Memory Monday: Cloudy and Clear

One Monday per month, I’ll take a trip down memory lane and reflect on how much diabetes technology, education, and stigma has changed over the years. Remember when…

…it was a thing to mix insulin?

Yup, I’m referring to the days of cloudy and clear insulins – also known as NPH and Regular, respectively (insert corny Neil Patrick Harris joke here). Oh, you don’t know what I’m talking about? This is going back at least 15 years, probably more like 20, to when short-acting and long-acting insulins needed to be mixed in order to avoid having to take two separate shots. I only vaguely remember mixing my insulins, but here’s what sticks out in my memory about the process:

  • It was always “clear before cloudy” – the Regular insulin had to be drawn up in the syringe first to avoid getting any of the cloudy insulin into the clear vial.
  • The cloudy insulin needed to be rolled between the hands before inserting a syringe into it…I can’t remember why. Maybe to help bring it to room temperature, or make sure it was adequately mixed?
I definitely do not miss the days of filling these bad boys with two different kinds of insulin.
  • Drawing the insulins into a single syringe was nerve-wracking as hell. Precision was everything.
  • Air bubbles! They ruined everything!

I certainly don’t miss the tedious process of having to draw up insulin in such a careful, precise manner. If only I’d known how much easier an insulin pump would make my life sooner…

…but I guess that just makes me appreciate my pump more.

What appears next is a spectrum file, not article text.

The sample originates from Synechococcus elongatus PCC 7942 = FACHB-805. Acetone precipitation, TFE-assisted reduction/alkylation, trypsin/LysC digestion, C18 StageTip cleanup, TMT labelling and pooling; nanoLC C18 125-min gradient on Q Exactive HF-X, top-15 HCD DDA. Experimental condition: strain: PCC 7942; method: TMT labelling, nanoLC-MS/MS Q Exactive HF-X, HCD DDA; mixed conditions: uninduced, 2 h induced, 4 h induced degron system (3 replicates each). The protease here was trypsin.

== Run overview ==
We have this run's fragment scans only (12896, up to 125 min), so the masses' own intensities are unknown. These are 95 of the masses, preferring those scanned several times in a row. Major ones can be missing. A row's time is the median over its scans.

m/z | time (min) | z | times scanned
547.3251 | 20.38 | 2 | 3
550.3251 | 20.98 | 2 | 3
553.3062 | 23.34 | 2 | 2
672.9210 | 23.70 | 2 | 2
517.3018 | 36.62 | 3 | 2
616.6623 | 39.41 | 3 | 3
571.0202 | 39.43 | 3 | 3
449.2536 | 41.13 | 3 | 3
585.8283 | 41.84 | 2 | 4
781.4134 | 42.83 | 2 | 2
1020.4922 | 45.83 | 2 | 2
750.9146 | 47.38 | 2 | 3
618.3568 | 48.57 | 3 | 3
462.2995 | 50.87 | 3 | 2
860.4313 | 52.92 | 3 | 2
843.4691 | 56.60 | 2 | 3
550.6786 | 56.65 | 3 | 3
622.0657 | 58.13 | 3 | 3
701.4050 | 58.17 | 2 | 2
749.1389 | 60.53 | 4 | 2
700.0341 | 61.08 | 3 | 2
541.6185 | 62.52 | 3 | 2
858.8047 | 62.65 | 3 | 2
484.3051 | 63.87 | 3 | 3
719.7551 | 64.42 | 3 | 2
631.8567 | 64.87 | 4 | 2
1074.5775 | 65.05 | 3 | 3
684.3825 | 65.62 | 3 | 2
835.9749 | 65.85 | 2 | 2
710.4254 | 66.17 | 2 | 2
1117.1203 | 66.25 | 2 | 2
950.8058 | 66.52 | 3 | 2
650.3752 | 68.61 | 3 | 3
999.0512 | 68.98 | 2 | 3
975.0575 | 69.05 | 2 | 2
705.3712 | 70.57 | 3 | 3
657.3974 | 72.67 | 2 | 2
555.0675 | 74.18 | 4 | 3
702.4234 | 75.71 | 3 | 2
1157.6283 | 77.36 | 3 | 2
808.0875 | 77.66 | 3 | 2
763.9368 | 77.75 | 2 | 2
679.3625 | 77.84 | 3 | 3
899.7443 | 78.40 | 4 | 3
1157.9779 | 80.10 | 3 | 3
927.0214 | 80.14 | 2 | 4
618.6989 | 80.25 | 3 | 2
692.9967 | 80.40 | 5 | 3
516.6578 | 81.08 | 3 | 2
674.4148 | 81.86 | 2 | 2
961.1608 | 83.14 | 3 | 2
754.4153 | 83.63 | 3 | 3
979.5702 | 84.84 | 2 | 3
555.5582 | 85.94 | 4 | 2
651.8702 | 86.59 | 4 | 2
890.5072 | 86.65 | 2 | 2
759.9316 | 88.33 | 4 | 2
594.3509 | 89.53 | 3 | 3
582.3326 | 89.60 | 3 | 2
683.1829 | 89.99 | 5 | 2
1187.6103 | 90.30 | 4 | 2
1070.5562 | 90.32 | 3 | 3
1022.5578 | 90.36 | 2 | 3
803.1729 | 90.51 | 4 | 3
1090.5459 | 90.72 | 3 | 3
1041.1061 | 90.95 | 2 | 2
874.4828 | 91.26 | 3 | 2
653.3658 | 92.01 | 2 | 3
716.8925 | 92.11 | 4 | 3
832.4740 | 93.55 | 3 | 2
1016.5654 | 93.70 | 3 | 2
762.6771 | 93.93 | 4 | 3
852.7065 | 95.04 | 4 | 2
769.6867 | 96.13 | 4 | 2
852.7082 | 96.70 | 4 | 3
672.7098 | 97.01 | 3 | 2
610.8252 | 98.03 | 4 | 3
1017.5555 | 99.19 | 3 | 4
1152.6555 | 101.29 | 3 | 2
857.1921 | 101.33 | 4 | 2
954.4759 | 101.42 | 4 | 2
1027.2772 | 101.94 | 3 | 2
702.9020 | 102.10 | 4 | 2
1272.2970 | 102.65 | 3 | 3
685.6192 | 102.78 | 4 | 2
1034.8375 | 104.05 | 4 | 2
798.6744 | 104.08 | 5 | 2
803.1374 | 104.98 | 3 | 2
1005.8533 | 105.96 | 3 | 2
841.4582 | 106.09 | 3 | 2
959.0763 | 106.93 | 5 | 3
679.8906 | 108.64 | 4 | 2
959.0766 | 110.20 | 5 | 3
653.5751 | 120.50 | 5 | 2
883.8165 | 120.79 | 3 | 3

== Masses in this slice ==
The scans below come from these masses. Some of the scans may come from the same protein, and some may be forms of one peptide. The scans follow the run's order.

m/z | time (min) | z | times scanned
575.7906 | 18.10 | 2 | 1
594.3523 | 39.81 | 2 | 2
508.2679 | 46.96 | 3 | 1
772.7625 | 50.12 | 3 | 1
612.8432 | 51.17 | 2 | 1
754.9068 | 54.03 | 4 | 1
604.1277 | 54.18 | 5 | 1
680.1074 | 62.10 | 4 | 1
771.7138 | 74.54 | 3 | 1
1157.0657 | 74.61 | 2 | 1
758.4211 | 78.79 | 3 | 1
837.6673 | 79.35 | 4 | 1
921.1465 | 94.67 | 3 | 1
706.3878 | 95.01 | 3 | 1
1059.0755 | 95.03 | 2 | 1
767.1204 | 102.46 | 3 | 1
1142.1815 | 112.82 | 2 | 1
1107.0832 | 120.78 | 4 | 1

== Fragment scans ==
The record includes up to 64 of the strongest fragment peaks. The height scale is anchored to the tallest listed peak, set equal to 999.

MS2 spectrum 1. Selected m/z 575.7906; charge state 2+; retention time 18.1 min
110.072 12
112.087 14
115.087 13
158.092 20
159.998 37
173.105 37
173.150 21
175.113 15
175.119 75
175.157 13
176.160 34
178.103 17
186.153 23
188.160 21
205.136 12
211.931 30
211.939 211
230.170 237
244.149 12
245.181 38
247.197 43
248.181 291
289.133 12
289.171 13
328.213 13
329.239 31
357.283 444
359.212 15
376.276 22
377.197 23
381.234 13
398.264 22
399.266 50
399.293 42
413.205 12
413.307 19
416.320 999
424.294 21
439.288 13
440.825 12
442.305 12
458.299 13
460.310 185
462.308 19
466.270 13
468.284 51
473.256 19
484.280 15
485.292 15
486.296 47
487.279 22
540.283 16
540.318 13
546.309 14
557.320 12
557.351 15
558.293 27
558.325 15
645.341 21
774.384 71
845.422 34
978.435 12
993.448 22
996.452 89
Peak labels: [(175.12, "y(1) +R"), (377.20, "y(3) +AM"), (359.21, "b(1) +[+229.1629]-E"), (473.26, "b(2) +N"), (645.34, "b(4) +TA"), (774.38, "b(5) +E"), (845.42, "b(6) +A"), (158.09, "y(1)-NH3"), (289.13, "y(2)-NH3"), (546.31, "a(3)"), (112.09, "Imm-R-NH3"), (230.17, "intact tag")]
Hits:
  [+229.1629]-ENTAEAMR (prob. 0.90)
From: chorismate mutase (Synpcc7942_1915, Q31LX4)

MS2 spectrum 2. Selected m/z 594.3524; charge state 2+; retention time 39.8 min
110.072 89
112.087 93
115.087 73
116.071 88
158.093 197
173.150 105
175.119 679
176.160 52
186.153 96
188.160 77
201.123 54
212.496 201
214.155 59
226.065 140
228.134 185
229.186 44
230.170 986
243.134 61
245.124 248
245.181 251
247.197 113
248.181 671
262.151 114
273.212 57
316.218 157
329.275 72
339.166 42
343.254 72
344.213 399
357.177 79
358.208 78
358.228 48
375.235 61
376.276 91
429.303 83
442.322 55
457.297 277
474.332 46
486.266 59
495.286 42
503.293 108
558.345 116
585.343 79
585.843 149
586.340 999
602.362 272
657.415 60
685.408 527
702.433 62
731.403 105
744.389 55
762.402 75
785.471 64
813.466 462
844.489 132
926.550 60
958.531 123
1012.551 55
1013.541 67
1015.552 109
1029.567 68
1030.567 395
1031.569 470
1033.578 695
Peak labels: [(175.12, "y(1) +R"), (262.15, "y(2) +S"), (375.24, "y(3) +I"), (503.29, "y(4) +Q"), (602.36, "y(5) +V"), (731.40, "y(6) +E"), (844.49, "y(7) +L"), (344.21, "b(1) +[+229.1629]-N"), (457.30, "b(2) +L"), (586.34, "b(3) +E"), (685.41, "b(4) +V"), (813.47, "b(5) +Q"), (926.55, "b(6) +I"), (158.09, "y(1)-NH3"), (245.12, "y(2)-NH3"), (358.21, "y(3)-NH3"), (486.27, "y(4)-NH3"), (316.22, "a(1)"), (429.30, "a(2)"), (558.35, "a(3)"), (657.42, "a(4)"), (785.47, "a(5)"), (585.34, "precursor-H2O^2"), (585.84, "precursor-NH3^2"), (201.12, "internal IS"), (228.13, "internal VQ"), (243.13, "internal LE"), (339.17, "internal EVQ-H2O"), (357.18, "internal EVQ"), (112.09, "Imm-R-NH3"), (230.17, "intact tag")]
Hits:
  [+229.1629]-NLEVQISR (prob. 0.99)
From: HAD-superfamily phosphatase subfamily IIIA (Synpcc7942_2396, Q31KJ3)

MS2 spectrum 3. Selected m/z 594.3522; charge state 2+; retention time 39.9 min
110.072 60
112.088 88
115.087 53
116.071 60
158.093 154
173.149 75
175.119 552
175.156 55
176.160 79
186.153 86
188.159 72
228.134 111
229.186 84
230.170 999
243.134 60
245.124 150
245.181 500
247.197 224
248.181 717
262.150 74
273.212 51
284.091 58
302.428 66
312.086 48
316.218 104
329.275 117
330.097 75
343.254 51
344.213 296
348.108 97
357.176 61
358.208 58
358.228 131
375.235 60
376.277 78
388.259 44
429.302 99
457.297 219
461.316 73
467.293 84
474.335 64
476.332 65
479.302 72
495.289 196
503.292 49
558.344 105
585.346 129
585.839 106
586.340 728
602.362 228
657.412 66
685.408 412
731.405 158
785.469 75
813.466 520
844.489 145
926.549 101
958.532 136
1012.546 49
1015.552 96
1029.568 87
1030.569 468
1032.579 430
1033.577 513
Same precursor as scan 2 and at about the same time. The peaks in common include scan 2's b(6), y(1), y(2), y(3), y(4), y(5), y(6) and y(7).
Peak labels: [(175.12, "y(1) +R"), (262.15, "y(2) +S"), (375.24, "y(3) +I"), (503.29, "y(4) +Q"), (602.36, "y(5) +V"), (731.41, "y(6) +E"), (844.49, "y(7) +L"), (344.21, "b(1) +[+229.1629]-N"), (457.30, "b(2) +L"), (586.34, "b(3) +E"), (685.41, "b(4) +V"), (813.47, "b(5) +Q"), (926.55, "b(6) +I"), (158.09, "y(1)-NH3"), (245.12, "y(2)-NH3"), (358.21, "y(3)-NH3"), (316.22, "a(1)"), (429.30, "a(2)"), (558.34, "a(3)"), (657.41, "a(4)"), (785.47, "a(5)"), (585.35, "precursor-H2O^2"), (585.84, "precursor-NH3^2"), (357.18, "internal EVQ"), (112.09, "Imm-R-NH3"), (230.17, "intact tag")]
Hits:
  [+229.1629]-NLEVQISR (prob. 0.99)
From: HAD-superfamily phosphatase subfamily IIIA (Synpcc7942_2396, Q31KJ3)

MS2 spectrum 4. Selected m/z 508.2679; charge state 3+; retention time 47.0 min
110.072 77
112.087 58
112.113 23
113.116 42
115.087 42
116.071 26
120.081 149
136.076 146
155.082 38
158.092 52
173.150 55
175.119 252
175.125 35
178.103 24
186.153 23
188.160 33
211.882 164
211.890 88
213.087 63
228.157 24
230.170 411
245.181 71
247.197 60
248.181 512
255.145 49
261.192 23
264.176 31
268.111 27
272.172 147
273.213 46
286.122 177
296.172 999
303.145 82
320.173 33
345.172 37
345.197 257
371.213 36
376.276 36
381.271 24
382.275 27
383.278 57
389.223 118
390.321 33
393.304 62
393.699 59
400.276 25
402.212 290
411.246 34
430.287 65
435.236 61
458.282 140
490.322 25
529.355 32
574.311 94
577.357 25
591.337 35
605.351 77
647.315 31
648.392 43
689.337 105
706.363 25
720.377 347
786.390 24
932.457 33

One thought on “Memory Monday: Cloudy and Clear

  1. You were right with the second one. Rolling the bottle is to mix the crystals into the liquid evenly. If I remember right those crystals are some kind of coating to slow the absorption of the insulin. You were not supposed to shake it since you would get air bubbles in the liquid (like foam). Ah the good old days, I did that for many years before I finally got a real doctor (endo) instead of my family doc micro managing it. Didn’t care much for the fact he thought he could fix anything. He took care of Mom before she passed and he was trying to run her diabetes, congestive heart failure, kidney issues, high blood pressure, and everything else that came along as a general practitioner. My next doctor didn’t even look at my sugar levels but sent me to endo in Lincoln (much bigger town north of here) the first day. I love the fact he only deals with things he feels confident he can handle or I’m going to a specialist. I love this man. lol People have been talking about insulin prices on twitter and this falls into that sphere of info. My Novolin (Novo Nordisk NPH) cost about 1/2 what the Novolog (Novo Nordisk Humolog eqiv) does. Why? Doesn’t it make sense that the insulin one has to assume is harder to make (time release) would be more expensive. But then it get used less. My Novolog is $272 a bottle but Novolin is only $135. I use at least 2 bottles of Novolog to every bottle of Novolin. Means I pay them a lot more for the daily must have insulin than the can get by in pinch without insulin. Greed?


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